Beautiful and Devastating: Lila Avilés’ Tótem26 November, 2023
The term ‘totem’ has multiple connotations: clan, emblem, spirit being, lineage, tribe. Mexican director Lila Avilés, who S&C caught up with during this year’s BFI London Film Festival, interprets it as the hidden, animal part of yourself. Through screening the film worldwide for the past year she has learnt of, and been surprised by, its multiple meanings in different cultures. Each meaning weaves a thread into her beautifully layered and intimate portrayal of seven-year-old Sol’s story, which we glimpse into during a family party being thrown for her father’s birthday and likely death from a terrible illness.
The energy of Aviles’ film, all set during her family’s preparation and hosting of this dual celebration, simmers around Sol, as we are led into the depths of her difficult position. It’s an emotional journey, fusing the joy and tragedy of this clan, with a burning love at its core.
After the success of The Chambermaid, Avilés continues the exploration of relationships within interior spaces, this time through the explosive energy of this large family, each with their ties to Sol’s father Tona (Mateo Garcia), which unites them all for this event. The family gathering takes place over one day in their Mexican home, between the four walls of the house, with many people moving in and out. Bickering, laughing, fussing and panicking are portrayed with both seriousness and silliness as the family’s frenzied day moves into the evening of the party itself.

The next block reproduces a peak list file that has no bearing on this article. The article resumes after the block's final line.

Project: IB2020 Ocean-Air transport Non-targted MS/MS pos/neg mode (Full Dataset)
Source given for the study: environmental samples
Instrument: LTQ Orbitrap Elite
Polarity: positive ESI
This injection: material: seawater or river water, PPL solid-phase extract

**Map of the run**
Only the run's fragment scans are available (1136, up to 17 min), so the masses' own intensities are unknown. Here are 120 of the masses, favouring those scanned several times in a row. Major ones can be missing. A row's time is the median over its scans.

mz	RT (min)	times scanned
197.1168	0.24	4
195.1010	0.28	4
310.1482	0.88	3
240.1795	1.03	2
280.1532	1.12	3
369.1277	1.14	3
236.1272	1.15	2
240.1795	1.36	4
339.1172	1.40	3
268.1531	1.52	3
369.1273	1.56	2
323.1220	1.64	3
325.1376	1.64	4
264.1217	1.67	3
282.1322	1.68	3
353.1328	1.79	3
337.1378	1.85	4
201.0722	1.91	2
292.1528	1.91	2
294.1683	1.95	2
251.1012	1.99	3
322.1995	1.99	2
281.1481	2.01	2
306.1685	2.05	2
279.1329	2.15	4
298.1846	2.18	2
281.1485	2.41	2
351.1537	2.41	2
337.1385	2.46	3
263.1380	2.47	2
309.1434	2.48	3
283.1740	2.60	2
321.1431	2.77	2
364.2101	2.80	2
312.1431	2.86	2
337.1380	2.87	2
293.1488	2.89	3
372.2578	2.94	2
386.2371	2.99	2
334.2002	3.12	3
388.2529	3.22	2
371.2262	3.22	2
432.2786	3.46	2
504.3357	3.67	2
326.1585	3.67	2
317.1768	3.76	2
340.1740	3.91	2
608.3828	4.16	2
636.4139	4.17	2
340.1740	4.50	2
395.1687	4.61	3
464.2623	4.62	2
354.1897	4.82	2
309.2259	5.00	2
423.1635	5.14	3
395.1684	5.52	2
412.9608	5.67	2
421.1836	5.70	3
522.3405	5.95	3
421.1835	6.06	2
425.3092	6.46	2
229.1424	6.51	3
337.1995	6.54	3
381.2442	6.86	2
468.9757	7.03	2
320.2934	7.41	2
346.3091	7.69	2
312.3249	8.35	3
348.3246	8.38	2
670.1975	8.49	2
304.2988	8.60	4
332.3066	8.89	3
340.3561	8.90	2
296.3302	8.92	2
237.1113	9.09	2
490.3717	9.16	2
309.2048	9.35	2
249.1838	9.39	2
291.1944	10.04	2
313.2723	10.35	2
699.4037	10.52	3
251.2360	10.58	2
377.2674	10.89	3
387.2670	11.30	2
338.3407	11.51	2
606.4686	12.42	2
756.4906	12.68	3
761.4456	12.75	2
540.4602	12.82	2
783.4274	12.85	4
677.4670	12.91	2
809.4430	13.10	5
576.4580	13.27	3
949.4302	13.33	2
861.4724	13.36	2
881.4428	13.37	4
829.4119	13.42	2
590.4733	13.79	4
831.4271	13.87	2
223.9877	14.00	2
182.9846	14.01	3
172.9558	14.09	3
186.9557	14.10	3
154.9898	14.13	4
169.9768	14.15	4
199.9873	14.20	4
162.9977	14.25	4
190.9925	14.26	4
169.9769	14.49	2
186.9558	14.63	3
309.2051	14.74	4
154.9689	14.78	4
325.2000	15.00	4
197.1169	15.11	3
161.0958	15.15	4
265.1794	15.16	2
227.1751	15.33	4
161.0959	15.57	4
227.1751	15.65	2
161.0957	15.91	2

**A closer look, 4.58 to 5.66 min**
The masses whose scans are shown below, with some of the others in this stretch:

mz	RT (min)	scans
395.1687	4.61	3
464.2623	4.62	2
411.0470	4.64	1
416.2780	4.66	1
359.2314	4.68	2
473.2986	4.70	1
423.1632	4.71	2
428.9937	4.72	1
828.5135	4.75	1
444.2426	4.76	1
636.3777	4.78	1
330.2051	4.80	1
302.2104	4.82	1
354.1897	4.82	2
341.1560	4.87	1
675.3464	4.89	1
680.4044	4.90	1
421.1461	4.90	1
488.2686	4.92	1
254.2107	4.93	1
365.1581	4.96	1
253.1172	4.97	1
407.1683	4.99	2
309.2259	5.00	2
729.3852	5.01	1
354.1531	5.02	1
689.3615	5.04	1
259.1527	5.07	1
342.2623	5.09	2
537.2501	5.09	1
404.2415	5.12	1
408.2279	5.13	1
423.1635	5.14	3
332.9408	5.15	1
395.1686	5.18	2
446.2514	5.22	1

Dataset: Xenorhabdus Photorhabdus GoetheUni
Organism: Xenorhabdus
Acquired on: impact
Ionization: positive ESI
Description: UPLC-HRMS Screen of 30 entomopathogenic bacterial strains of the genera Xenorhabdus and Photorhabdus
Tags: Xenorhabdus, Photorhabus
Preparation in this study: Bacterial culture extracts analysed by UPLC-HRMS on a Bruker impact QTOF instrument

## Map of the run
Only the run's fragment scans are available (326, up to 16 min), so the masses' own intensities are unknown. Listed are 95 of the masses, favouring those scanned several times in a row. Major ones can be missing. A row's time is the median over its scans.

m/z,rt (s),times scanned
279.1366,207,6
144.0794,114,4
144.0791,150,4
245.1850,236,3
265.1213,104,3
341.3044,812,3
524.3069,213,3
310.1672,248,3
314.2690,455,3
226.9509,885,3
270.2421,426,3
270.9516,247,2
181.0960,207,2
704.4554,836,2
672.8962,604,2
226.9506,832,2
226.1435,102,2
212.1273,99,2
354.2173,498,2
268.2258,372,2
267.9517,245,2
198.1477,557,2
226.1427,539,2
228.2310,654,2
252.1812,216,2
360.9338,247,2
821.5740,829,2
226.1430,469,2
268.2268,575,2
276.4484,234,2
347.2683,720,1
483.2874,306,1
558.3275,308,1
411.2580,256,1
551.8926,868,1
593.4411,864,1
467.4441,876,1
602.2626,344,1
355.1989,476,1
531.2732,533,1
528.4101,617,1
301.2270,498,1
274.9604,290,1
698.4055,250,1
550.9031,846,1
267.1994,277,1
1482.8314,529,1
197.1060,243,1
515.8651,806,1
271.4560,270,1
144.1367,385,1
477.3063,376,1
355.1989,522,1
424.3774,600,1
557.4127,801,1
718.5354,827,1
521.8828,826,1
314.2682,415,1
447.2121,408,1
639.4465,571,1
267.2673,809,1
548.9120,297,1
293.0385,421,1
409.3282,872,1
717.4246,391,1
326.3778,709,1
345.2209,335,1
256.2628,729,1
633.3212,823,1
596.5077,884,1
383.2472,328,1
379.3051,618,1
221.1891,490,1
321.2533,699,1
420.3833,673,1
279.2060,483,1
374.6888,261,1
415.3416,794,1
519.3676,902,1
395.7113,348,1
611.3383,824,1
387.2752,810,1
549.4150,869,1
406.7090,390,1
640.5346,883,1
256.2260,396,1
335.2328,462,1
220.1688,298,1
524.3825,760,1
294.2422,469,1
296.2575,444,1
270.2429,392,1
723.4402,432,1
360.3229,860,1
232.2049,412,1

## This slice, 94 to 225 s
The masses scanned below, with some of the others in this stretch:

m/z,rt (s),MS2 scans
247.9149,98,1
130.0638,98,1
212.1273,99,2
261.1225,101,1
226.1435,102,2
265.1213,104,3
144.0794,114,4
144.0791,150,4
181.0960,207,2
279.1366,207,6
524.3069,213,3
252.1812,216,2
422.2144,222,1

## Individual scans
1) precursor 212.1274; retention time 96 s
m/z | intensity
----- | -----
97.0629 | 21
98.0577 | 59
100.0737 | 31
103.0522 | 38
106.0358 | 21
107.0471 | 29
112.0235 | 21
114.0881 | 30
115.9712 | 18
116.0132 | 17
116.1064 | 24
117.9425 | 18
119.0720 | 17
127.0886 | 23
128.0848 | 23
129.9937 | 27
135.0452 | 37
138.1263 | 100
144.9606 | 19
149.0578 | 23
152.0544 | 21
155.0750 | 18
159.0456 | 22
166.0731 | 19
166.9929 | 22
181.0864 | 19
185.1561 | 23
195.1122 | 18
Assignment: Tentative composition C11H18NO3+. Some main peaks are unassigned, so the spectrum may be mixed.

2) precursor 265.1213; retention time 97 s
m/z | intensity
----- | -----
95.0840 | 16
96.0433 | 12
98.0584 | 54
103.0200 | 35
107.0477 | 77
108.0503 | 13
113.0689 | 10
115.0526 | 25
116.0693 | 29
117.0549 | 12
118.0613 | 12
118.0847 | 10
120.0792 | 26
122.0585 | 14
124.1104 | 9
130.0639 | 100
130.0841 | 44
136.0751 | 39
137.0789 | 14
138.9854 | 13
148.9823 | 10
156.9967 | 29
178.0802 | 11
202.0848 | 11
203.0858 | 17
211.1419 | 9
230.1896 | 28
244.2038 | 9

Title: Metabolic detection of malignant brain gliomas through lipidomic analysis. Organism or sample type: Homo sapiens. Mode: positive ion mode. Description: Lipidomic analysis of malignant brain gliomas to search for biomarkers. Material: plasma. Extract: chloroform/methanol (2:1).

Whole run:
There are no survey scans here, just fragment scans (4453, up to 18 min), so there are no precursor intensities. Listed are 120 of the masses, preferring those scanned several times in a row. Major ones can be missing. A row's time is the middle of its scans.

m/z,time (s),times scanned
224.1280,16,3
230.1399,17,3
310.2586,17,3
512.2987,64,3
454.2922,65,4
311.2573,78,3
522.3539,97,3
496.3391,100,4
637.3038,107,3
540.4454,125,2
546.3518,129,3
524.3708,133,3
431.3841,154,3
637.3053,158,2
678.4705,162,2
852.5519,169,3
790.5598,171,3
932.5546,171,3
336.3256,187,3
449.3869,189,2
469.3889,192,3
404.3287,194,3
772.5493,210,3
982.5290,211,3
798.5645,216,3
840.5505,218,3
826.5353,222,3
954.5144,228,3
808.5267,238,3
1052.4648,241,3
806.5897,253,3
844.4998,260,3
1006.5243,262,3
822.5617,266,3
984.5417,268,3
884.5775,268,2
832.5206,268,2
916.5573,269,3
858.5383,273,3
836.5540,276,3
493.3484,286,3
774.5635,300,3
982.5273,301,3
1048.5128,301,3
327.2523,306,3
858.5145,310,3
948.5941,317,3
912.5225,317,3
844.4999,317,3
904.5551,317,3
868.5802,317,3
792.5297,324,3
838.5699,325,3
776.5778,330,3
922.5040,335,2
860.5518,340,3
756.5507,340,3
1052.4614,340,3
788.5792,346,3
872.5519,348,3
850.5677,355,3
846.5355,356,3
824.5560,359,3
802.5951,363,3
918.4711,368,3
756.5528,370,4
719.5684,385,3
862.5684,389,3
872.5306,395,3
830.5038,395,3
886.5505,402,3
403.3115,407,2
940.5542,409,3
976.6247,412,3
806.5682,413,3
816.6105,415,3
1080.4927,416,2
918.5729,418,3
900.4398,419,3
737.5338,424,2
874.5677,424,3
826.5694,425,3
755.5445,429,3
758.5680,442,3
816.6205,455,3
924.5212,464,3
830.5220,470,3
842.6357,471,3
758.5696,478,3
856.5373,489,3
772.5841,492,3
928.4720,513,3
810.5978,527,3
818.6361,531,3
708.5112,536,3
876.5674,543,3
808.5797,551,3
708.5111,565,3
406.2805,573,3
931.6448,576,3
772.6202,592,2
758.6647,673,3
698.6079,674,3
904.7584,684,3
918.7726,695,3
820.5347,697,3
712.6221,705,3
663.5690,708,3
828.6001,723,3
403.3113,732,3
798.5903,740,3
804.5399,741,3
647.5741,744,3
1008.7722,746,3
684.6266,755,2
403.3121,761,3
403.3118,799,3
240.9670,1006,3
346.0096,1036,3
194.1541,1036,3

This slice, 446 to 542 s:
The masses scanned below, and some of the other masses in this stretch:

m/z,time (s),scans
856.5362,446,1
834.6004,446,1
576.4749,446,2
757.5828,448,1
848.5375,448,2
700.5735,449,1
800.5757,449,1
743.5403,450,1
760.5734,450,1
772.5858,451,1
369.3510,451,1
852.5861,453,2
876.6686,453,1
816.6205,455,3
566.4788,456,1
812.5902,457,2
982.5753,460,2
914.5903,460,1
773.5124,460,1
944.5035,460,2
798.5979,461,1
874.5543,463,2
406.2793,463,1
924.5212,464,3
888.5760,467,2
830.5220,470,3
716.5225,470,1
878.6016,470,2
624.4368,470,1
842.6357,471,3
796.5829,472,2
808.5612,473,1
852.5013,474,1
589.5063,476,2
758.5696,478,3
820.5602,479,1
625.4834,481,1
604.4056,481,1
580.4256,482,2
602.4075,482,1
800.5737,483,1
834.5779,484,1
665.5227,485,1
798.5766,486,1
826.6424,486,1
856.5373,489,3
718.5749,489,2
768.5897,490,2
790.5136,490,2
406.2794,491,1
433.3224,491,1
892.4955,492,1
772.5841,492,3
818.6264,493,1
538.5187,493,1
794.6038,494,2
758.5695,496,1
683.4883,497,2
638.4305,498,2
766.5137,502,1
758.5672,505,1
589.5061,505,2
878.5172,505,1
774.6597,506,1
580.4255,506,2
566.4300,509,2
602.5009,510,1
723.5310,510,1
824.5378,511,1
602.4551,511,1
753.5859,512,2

During the changing motions of the event, the different stages of grief are subtly explored in a family portrait that feels viscerally real. It becomes clear that for all, including Sol, they prepare in some way to say goodbye to their beloved Tona. Nuri, played with intensity by Montserrat Marañon, distracts herself from facing her brother and best friend, whilst Sol’s mother Lucía (the captivating Iazua Larios who was amazing in Michel Franco’s Sundown) squeezes each drop of joy from her moments with Sol and Tona with an embrace that feels like their last.
We move with Sol in her focused observation, taking some quiet amongst the noise, contemplating what may be going on. Tragic yet wonderful moments express her working things out: in a quiet corner she asks Siri “when will the world end?”. She is a character with a rich inner world, expressed through Diego Tenorio’s close and crisp cinematography, often slipping into moments of portraiture, with an intimate connection with animals and nature.
Sol, played by first-time actor Naíma Sentíes, has a quiet wisdom that makes her character so endearing. Her sadness feels truthful, even more real with Lila’s dedication at the end of the film ‘for my daughter’. Speaking to Lila about the personal aspects of her film, she had the warmth of someone who clearly embraces the joy and pain within this story, expressing her happiness in making this film that is so close to her reality. We had an inspiring conversation about how feeling and intuition guides her writing process and how important play is when it comes to bringing these words to life. “You can fall but don’t break” – is a line from the film that stays with you.
Lila achieves something incredible in this portrayal, recognised by her Oscar nomination for best foreign picture next year. Just like these poignant moments in life, Tótem is beautiful and devastating at the same time.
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